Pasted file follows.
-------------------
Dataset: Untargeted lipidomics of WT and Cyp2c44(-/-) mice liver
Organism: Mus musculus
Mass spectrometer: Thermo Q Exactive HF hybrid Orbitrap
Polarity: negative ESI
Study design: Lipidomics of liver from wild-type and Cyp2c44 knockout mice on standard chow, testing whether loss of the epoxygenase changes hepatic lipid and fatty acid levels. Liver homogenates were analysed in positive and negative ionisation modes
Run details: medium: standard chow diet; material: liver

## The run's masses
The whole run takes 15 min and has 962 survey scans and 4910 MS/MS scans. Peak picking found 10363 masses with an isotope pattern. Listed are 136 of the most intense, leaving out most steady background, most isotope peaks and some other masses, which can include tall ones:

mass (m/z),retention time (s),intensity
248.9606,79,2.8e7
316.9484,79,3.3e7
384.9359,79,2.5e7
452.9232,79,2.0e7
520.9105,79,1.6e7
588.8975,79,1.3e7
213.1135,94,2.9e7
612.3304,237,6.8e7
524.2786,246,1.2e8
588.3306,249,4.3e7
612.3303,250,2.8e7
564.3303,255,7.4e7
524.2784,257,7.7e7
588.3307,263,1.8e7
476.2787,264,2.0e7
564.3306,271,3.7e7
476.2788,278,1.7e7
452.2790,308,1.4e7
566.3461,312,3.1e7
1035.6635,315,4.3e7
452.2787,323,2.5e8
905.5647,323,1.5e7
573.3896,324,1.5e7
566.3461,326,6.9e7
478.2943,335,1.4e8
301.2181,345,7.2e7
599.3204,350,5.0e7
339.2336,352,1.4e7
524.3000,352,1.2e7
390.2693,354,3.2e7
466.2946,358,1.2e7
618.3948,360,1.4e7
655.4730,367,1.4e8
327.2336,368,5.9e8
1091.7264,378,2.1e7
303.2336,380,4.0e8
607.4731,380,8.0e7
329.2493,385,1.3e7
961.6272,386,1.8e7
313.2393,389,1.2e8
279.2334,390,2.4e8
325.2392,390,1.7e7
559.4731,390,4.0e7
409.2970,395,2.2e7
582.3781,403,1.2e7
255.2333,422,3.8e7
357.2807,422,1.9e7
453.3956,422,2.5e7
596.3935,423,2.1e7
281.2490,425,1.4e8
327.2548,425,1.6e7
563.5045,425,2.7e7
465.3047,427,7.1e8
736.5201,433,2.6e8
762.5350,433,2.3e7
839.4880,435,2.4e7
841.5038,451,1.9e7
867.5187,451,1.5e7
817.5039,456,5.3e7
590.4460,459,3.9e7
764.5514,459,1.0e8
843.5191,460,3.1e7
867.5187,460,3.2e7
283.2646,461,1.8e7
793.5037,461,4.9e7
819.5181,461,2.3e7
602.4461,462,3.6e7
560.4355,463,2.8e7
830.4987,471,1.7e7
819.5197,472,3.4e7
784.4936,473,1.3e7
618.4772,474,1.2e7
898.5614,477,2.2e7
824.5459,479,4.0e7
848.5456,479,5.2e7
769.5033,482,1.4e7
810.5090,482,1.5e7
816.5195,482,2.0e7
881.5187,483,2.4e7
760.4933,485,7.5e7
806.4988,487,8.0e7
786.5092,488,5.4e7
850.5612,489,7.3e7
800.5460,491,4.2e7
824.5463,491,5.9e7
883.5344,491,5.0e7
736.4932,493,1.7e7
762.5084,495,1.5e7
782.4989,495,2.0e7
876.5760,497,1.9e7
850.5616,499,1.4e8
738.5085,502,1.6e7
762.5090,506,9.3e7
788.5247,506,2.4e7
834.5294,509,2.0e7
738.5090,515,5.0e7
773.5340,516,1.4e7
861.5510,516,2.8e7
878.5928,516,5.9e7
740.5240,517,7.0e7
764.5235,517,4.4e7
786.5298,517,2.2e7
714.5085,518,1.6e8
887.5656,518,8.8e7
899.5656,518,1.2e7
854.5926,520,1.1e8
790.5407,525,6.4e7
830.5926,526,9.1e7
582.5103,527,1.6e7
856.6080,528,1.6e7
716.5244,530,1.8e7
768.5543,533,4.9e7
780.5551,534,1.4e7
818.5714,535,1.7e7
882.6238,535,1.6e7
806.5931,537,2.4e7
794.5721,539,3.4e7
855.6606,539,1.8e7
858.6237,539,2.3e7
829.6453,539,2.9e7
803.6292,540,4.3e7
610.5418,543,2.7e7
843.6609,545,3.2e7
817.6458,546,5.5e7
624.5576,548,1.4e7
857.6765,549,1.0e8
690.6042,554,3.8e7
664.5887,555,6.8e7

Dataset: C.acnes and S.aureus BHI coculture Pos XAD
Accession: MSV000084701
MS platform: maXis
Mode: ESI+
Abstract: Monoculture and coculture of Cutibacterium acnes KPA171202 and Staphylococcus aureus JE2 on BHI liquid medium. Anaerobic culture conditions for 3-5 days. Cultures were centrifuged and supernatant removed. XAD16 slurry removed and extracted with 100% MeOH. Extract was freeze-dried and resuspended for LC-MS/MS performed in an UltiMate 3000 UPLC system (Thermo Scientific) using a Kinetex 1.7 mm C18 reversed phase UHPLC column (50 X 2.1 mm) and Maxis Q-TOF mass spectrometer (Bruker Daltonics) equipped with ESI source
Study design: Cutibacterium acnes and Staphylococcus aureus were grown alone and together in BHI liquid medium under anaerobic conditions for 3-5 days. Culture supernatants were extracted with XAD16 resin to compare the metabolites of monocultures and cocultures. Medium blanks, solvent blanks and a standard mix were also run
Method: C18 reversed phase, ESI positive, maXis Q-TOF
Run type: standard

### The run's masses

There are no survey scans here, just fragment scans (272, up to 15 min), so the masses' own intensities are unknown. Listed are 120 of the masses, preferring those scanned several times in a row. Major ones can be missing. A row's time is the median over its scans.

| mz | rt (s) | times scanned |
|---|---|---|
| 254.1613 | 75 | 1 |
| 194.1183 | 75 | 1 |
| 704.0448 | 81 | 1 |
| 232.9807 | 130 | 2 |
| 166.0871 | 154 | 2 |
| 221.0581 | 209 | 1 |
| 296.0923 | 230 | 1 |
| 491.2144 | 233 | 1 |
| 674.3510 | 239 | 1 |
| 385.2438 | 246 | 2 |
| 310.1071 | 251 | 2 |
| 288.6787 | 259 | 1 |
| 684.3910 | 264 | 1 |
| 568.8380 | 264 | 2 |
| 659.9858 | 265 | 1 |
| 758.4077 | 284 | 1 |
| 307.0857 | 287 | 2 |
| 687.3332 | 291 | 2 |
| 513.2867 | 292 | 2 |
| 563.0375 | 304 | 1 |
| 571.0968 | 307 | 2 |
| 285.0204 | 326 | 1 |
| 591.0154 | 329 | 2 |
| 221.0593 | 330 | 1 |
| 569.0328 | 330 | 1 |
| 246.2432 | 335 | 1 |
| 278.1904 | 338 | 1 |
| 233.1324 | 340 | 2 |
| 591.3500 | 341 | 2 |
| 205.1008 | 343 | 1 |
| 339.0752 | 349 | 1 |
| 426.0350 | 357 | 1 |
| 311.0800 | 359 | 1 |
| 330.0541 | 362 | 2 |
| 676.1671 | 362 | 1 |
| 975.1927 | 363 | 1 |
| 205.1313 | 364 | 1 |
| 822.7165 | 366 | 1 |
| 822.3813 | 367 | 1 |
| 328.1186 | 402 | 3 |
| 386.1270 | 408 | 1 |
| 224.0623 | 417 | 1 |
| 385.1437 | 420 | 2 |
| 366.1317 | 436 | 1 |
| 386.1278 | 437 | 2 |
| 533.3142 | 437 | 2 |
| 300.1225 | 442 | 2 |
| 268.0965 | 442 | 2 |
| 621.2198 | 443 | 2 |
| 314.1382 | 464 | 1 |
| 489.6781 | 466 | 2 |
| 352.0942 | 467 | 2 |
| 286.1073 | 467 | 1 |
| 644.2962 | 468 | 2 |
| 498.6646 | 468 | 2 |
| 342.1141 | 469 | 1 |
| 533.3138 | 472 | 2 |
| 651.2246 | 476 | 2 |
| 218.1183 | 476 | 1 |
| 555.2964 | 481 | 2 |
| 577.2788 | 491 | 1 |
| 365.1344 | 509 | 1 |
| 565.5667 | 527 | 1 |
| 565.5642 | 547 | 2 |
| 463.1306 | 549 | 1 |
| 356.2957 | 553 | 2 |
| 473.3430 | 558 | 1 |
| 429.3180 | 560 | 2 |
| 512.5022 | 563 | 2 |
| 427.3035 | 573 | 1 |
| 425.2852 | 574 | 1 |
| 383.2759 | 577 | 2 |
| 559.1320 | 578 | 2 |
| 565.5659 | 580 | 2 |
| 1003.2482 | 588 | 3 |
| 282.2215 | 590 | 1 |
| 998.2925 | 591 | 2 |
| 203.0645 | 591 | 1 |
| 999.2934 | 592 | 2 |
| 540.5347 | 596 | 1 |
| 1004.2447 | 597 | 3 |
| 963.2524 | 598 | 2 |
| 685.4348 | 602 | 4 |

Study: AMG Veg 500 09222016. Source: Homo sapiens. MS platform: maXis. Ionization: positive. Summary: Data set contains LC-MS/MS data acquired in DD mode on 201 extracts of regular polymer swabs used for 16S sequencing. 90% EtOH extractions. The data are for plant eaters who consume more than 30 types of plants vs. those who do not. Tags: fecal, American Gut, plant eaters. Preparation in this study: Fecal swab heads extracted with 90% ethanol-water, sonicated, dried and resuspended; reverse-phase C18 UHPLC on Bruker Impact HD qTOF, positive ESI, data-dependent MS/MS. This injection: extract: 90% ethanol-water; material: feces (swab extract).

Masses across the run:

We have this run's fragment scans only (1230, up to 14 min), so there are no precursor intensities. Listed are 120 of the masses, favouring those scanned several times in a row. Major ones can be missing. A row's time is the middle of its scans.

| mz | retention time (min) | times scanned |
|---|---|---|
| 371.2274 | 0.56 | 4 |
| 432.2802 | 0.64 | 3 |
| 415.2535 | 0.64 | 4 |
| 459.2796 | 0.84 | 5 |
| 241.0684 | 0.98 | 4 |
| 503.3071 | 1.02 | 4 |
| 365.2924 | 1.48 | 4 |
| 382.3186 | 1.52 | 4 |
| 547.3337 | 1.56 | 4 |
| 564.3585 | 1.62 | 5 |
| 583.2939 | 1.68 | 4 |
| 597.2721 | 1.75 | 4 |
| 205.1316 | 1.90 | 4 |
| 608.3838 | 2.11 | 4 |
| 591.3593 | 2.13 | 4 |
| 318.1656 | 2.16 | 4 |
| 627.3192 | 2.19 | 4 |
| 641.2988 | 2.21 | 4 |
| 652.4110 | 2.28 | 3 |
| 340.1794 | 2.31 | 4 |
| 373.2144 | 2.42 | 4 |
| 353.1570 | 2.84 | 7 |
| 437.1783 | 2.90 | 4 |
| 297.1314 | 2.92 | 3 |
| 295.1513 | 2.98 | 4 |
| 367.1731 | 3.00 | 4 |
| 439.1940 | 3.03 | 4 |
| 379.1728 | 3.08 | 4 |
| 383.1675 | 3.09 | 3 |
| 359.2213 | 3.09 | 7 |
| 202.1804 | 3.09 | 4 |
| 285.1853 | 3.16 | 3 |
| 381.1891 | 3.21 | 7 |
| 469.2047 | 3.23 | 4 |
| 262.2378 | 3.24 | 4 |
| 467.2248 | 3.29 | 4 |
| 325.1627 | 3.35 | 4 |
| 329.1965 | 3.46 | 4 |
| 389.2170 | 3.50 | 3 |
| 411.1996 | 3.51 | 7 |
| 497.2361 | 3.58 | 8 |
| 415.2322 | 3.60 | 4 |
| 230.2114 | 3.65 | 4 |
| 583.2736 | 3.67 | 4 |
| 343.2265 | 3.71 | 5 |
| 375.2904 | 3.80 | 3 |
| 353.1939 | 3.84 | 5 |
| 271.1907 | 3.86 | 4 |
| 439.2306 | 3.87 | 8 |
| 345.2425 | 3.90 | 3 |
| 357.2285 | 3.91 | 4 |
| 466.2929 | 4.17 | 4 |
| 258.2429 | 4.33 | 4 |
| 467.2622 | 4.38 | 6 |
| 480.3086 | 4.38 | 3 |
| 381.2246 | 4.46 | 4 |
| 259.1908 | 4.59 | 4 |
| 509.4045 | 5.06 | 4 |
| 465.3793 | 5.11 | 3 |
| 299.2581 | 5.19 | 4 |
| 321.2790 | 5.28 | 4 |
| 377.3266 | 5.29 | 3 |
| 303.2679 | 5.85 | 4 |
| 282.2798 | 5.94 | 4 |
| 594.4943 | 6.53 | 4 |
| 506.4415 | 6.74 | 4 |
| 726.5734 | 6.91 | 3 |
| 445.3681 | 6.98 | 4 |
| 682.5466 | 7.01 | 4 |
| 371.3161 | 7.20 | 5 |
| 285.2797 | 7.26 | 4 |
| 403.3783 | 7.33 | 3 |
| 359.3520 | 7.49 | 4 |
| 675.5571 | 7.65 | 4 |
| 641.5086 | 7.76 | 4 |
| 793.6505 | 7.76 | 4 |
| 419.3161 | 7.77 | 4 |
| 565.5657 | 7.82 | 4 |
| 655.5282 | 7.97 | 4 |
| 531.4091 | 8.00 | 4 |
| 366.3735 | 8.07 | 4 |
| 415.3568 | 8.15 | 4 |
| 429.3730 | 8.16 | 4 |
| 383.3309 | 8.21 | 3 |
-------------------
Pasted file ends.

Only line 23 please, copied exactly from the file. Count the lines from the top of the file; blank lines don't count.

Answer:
588.3307,263,1.8e7